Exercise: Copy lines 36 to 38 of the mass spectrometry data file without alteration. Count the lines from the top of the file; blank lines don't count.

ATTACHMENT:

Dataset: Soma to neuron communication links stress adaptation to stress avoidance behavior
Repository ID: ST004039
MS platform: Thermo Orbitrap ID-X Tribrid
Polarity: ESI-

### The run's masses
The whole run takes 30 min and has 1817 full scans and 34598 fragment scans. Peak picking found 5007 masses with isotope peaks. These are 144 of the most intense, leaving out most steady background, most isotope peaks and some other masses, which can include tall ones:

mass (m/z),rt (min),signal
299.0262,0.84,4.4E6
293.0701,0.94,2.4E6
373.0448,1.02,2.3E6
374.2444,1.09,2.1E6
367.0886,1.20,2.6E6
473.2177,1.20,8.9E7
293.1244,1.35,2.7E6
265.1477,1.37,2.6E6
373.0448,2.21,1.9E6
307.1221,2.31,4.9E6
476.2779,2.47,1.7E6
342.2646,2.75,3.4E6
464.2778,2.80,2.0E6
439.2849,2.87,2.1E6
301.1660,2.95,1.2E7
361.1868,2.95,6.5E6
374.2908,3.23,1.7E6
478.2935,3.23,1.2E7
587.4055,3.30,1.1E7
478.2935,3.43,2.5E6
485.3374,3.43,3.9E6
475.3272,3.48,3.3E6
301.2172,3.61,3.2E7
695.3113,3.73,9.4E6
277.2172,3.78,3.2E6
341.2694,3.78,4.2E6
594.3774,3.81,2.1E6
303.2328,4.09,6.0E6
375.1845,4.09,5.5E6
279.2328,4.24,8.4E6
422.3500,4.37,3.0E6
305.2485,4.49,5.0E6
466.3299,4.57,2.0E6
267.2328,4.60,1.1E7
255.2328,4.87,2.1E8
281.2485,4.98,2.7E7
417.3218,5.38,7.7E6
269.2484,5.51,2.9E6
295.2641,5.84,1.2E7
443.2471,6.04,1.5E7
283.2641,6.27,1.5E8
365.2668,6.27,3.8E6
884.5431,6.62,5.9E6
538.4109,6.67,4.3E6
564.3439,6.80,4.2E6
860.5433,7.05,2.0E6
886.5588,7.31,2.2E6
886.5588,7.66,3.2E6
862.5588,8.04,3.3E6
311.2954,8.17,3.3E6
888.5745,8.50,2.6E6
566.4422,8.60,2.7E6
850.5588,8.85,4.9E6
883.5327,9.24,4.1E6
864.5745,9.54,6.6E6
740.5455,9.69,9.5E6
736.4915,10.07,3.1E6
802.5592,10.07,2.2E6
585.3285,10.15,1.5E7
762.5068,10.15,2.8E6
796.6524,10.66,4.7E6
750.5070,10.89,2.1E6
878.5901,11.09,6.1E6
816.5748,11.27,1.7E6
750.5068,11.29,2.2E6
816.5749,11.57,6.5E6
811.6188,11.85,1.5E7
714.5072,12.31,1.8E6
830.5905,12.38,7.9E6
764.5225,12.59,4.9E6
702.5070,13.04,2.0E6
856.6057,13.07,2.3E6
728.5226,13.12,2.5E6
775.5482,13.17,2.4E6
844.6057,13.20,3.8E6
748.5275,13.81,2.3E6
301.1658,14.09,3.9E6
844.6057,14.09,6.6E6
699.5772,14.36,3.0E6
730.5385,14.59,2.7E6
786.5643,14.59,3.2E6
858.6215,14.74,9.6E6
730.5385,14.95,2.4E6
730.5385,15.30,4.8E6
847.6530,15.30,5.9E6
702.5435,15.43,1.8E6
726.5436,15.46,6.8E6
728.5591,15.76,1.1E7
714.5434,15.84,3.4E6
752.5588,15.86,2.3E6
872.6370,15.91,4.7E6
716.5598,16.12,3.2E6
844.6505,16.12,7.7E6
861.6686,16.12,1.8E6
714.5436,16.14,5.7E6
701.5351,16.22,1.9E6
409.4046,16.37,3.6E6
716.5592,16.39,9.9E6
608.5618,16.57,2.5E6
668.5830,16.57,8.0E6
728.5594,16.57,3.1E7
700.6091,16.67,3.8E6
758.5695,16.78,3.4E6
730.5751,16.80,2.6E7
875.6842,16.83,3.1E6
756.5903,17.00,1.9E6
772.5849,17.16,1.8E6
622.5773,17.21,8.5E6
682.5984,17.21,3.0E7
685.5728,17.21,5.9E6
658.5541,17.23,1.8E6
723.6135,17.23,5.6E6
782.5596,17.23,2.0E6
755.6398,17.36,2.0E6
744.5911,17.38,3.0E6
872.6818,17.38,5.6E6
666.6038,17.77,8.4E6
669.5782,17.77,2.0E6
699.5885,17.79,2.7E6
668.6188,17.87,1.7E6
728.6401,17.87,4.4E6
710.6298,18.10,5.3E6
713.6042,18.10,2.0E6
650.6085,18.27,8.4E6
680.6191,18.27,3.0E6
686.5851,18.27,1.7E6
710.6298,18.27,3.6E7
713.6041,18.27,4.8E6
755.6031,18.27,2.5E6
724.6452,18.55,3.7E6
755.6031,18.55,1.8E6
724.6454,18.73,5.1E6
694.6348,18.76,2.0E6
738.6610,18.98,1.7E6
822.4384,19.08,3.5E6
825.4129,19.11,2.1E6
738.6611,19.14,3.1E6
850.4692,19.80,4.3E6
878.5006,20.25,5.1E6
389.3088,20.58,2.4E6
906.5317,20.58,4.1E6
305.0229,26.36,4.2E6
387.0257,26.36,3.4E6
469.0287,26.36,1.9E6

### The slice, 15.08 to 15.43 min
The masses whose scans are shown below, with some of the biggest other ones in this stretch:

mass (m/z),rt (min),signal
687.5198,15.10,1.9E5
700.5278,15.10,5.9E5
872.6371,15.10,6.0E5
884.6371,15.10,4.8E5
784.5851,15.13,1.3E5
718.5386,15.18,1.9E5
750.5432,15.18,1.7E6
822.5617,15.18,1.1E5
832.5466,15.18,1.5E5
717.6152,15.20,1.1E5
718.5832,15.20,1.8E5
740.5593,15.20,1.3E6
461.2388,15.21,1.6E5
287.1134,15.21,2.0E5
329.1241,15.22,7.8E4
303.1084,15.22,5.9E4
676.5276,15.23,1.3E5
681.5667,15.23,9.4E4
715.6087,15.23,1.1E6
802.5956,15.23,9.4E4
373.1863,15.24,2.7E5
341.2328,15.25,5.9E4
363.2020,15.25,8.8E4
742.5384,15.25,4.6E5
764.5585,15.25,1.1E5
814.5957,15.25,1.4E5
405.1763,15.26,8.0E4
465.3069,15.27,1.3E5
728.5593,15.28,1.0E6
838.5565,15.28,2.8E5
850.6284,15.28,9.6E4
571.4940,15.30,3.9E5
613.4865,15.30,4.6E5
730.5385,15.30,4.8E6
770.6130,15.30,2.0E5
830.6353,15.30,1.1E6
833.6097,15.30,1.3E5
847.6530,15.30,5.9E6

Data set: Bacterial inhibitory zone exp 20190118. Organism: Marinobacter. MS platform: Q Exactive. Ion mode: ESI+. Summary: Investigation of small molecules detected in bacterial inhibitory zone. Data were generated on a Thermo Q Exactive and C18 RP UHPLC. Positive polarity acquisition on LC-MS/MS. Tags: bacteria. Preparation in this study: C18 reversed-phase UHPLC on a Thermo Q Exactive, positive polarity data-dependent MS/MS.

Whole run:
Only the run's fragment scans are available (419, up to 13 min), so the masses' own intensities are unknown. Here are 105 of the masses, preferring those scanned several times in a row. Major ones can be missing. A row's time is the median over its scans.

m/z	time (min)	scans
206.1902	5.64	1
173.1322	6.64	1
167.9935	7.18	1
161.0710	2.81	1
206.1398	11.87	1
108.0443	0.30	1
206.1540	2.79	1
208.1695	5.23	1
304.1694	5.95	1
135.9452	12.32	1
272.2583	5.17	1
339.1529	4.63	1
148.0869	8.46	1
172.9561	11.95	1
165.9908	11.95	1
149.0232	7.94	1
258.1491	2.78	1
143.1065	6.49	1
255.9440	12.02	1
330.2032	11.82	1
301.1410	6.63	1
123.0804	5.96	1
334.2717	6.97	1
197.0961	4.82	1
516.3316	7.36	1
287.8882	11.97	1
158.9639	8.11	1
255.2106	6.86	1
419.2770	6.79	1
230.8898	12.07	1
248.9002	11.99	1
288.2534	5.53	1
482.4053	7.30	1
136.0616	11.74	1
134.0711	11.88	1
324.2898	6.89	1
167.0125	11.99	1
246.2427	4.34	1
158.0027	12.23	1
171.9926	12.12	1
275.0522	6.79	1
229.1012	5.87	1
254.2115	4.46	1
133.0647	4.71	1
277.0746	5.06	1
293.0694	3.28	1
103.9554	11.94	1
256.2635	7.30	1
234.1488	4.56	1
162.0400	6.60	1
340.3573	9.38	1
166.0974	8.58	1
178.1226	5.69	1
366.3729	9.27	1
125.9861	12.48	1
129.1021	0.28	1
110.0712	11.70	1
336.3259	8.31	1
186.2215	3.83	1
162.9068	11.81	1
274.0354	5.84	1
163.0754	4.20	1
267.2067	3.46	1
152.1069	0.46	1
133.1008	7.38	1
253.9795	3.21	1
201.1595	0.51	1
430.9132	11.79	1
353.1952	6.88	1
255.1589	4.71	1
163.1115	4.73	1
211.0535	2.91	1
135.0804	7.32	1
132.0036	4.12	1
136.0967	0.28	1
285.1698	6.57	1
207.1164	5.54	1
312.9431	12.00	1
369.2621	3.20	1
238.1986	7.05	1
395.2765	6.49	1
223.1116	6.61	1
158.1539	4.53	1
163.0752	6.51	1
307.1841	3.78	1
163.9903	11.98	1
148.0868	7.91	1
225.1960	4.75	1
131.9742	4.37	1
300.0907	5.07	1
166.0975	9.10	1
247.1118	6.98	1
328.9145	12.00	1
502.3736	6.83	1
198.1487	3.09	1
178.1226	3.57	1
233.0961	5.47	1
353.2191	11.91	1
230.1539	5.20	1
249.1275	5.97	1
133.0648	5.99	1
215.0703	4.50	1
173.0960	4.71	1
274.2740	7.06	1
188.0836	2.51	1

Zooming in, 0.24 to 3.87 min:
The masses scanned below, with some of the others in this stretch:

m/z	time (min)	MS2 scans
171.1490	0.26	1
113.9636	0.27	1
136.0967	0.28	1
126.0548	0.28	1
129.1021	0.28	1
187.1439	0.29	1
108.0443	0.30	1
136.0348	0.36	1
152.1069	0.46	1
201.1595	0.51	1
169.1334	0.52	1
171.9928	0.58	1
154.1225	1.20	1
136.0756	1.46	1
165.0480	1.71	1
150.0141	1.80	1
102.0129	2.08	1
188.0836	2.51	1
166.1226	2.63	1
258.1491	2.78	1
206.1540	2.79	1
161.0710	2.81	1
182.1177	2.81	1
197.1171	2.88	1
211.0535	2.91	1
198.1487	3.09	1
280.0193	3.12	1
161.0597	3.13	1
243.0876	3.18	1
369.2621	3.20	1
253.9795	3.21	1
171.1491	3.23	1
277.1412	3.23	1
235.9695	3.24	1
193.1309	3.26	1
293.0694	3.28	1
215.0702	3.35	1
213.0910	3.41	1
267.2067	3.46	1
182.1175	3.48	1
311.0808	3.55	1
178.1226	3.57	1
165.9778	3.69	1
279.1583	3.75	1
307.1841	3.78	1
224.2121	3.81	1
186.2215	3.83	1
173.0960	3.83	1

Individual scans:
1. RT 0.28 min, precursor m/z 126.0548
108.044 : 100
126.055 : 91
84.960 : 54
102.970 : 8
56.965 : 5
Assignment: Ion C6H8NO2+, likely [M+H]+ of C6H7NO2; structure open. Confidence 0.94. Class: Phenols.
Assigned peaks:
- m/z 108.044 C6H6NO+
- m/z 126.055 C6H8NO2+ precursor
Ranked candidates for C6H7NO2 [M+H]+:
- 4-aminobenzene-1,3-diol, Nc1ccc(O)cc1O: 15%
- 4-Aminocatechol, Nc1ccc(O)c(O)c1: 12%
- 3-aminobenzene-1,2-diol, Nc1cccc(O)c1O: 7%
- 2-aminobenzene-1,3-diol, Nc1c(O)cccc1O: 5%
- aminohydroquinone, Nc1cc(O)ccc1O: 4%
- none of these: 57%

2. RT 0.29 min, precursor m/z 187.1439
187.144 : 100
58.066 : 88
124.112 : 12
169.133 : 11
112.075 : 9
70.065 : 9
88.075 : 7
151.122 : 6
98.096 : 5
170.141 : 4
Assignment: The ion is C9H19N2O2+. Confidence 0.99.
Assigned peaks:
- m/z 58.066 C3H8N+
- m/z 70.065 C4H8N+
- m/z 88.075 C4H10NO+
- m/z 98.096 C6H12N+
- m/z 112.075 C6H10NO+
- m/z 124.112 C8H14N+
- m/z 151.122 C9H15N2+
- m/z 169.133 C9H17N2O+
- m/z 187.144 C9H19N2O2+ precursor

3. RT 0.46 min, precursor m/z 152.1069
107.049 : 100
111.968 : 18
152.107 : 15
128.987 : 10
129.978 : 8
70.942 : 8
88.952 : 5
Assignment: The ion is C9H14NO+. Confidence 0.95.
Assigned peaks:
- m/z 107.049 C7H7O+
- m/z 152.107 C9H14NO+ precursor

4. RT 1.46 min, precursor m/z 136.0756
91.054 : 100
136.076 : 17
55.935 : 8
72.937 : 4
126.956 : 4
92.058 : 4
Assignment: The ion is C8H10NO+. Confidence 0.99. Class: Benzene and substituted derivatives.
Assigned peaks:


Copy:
375.1845,4.09,5.5E6
279.2328,4.24,8.4E6
422.3500,4.37,3.0E6